Dad’s nostalgic inspection of my most recent battles just refueled my anger. I wanted somebody to take something from Becky for a change.
“What’re you going to do to her, Dad? Will you ground her?”
“What happens to your sister isn’t your concern. Your job is to worry about yourself.”
“No buts about it. You’re smarter than this. That’s what gets my goat.”
Then he did something I loved about him, but not always when he did it to me. From his shirt pocket he took out his little notebook and scribbled screwworm 1960 on a page and handed the note to me. Here we went again. Momma recorded sins in her notebook, and Dad wrote out homework assignments in his. I knew the drill. Research the animal at the library and figure out the lesson.
“Most maggots eat dead things.” He paused, lowered his head, and squinted one eye. “The screwworm is a different animal. Learn about it and you’ll know something about anger and hate.” He rinsed his handkerchief again. “You know better than to fight. Get cleaned up and get to your room without ruffling Becky.” He coughed hard like he did in the morning before his coffee and first filterless Camel. I worried that I might have killed him by forcing him to manage a fight that Momma would have squelched with a threat. Dad’s face bloomed purple.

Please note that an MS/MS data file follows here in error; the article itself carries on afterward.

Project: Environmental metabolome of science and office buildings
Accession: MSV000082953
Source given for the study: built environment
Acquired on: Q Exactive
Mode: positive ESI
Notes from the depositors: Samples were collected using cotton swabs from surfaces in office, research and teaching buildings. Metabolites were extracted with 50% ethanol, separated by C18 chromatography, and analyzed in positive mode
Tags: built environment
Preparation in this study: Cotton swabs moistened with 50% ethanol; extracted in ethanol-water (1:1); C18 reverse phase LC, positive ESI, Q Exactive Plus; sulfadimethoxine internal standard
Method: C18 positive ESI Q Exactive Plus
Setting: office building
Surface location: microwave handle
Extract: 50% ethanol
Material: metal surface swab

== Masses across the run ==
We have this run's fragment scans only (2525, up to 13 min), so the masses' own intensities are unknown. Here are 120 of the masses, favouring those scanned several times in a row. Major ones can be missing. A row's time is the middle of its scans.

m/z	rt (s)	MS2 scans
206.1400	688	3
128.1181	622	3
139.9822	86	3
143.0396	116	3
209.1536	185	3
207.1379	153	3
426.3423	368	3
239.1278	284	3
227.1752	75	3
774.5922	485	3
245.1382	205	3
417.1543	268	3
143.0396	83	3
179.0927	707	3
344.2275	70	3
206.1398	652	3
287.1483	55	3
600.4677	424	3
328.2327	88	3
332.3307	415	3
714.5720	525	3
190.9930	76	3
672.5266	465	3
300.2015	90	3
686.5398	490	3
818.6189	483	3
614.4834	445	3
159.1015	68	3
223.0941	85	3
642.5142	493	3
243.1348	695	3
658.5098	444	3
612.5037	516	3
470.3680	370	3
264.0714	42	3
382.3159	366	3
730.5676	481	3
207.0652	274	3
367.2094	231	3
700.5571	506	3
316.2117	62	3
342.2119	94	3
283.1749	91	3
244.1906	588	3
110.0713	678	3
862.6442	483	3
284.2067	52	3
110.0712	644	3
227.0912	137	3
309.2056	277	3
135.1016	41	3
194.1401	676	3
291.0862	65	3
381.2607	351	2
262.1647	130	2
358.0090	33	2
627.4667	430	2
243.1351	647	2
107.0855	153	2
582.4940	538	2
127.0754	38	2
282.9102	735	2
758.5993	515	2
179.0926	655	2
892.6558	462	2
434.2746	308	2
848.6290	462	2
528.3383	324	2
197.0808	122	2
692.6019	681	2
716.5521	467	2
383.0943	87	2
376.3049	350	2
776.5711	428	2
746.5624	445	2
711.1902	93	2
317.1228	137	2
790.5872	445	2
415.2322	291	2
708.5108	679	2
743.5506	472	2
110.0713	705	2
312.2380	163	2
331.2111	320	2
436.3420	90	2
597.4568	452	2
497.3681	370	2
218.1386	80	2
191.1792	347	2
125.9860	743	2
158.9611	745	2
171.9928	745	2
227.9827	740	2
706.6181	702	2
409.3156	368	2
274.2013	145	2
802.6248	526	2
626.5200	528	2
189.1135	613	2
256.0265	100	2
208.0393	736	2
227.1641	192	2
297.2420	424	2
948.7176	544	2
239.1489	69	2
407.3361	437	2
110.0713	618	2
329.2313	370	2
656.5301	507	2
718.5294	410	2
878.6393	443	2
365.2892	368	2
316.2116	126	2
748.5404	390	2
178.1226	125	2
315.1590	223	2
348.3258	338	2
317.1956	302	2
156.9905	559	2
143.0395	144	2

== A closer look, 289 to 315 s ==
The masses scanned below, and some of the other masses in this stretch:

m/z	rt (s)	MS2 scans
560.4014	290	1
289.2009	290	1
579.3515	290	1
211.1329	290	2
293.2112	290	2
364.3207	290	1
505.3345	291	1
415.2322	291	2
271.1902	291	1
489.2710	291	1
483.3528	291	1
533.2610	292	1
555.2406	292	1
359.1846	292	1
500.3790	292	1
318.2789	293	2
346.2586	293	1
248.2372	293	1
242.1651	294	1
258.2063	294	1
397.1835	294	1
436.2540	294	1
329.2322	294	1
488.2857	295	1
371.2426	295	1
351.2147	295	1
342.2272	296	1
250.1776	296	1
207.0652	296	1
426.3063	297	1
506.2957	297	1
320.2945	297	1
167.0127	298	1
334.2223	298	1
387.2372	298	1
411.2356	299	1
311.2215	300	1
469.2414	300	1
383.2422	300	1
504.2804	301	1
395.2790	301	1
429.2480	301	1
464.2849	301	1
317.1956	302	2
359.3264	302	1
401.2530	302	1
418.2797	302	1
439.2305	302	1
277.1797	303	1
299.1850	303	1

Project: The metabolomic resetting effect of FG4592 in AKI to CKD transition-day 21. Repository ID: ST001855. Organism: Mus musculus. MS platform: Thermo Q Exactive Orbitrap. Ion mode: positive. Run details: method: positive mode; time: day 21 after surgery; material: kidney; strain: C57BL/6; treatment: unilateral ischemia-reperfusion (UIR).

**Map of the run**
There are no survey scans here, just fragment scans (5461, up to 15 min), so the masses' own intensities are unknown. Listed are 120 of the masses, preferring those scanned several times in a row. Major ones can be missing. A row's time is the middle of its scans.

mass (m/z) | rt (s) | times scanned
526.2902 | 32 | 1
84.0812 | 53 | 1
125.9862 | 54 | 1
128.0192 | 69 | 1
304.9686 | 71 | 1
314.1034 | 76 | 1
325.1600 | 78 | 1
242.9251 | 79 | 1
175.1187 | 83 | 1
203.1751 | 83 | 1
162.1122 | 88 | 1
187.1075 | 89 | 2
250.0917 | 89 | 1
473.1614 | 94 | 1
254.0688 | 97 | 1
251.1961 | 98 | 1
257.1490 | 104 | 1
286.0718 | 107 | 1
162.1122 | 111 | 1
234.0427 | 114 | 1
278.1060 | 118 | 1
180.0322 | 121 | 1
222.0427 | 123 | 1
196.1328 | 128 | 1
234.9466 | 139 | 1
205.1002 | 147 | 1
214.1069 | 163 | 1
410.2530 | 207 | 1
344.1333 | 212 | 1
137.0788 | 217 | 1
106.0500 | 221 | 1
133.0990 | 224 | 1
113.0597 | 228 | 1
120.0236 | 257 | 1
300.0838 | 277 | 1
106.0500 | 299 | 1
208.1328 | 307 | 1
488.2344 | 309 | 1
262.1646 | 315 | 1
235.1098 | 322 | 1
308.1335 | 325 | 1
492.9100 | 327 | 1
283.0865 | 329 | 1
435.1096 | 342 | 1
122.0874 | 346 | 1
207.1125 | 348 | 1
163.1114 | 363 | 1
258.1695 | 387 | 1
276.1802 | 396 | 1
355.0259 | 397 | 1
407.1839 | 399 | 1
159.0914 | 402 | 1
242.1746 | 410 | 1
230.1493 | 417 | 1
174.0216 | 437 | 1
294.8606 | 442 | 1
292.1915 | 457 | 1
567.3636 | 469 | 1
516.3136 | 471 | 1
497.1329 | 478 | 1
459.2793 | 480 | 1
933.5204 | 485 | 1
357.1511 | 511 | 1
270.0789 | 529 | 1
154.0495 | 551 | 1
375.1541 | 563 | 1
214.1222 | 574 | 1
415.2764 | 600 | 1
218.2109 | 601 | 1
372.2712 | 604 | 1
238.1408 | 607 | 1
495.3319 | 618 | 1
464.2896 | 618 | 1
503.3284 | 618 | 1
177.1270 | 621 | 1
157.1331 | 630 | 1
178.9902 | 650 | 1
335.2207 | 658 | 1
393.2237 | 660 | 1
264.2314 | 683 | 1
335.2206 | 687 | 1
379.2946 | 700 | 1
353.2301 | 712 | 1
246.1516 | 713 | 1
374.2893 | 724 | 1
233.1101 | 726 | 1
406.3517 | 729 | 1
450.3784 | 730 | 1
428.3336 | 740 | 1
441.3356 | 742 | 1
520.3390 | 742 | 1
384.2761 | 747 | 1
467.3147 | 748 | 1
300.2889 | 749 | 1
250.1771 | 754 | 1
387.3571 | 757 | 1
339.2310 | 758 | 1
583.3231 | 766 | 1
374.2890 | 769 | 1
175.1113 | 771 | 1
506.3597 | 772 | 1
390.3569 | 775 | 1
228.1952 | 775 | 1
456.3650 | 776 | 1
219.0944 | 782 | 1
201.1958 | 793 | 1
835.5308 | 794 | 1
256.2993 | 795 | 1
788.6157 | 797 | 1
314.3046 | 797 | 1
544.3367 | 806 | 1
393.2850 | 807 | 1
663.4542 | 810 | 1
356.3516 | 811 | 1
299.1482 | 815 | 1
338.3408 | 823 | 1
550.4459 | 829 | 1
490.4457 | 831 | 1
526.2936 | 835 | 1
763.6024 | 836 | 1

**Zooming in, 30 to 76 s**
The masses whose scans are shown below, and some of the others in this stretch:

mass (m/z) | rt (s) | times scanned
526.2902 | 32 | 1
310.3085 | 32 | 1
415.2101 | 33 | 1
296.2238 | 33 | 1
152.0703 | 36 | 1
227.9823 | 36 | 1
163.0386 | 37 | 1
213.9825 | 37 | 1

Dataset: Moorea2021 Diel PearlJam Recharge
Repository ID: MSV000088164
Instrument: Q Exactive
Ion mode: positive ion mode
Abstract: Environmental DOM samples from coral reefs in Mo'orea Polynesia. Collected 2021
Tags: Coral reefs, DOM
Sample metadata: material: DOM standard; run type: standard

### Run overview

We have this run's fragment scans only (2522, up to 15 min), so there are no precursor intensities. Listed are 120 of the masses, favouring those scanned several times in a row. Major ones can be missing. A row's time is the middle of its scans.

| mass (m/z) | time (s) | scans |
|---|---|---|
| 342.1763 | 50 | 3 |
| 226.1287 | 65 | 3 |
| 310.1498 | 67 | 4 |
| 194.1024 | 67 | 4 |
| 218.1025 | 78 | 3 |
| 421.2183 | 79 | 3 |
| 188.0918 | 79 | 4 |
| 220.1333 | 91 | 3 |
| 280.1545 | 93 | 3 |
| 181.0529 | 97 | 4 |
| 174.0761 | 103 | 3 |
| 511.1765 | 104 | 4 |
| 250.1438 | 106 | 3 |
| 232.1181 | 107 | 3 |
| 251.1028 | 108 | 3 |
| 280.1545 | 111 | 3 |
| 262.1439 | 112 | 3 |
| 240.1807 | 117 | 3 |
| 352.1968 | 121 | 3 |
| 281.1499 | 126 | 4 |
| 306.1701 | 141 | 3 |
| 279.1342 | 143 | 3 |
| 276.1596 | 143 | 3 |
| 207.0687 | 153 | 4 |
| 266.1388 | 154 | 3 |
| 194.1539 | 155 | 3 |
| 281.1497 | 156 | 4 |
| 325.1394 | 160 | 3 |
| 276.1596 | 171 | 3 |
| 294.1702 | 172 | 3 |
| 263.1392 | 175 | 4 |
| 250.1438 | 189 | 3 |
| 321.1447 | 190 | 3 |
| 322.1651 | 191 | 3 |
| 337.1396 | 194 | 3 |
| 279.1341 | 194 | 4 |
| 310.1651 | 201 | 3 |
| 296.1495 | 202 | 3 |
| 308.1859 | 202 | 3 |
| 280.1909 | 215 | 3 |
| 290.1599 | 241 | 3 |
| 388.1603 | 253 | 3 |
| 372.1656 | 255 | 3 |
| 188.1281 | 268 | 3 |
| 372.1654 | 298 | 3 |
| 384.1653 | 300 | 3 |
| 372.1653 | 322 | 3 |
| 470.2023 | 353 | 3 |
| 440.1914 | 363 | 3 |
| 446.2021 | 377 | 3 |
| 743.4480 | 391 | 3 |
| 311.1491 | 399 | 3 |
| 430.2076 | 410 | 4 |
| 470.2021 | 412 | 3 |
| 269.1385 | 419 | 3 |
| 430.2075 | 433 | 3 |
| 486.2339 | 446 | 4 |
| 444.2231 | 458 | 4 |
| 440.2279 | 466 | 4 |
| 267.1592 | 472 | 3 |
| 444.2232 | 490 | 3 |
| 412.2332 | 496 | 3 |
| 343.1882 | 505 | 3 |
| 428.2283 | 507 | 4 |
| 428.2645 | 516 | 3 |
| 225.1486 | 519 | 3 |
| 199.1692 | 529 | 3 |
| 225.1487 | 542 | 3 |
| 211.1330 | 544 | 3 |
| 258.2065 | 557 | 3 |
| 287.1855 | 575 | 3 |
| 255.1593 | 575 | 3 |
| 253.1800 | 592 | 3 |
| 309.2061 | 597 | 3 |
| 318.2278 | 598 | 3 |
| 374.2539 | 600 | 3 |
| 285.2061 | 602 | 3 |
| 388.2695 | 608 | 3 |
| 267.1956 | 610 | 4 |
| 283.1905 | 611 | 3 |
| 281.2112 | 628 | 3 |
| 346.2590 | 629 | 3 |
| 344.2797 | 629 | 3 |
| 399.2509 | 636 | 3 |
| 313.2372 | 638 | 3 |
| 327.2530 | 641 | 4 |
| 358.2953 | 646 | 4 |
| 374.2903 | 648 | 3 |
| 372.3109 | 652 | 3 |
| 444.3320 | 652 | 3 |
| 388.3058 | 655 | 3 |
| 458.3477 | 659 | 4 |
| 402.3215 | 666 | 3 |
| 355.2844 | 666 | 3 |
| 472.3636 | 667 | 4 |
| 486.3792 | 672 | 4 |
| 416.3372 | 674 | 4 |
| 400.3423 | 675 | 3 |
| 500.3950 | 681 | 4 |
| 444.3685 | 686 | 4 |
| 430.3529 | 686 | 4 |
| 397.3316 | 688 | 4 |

“There’s gonna be people that got their own opinions, and you aren’t strong enough to knock all of them into the mud,” he said. “Although, if you tackle them like that, you probably will knock most of them down.” He grinned.
He bent over with his hands on his skinny knees and let out a long breath. His eyes slid over a pile of salvaged building material. He picked up a glass block and raised it so that sunshine filtered through it and reflected a rainbow on an oily puddle of water on the ground where I toed at the gravel. He fingered a chipped spot on the corner and spit shined the smooth flat surface with the sleeve of his shirt.
I started toward the house.
“Lorraine, I love you. Your momma loves you too!”
I looked back at my dad, the person I loved most in the world. I waited. Finally, he was going to say it—that it didn’t matter that I was queer. He loved me just the way I was. I wanted him to say it. I wanted somebody to say it. After God, Dad was my best shot at having somebody who still loved me if I stayed queer. I waited. Nothing. Nothing changed.
Read more at: http://riptidepublishing.com/titles/bend (just click the excerpt tab)
I grew up in a small town in central Minnesota. That small town sensibility informs my writing and gives me interesting voices in my head and I strive to choose which voice to bring to the page.
I live in St. Paul with my partner, two daughters, one dog, one beared dragon, and two cats.
I have worked as a mental health crisis worker for over twenty years.
I love reading and getting my books signed by the author. I daydream about my own stories in book form and having others read them.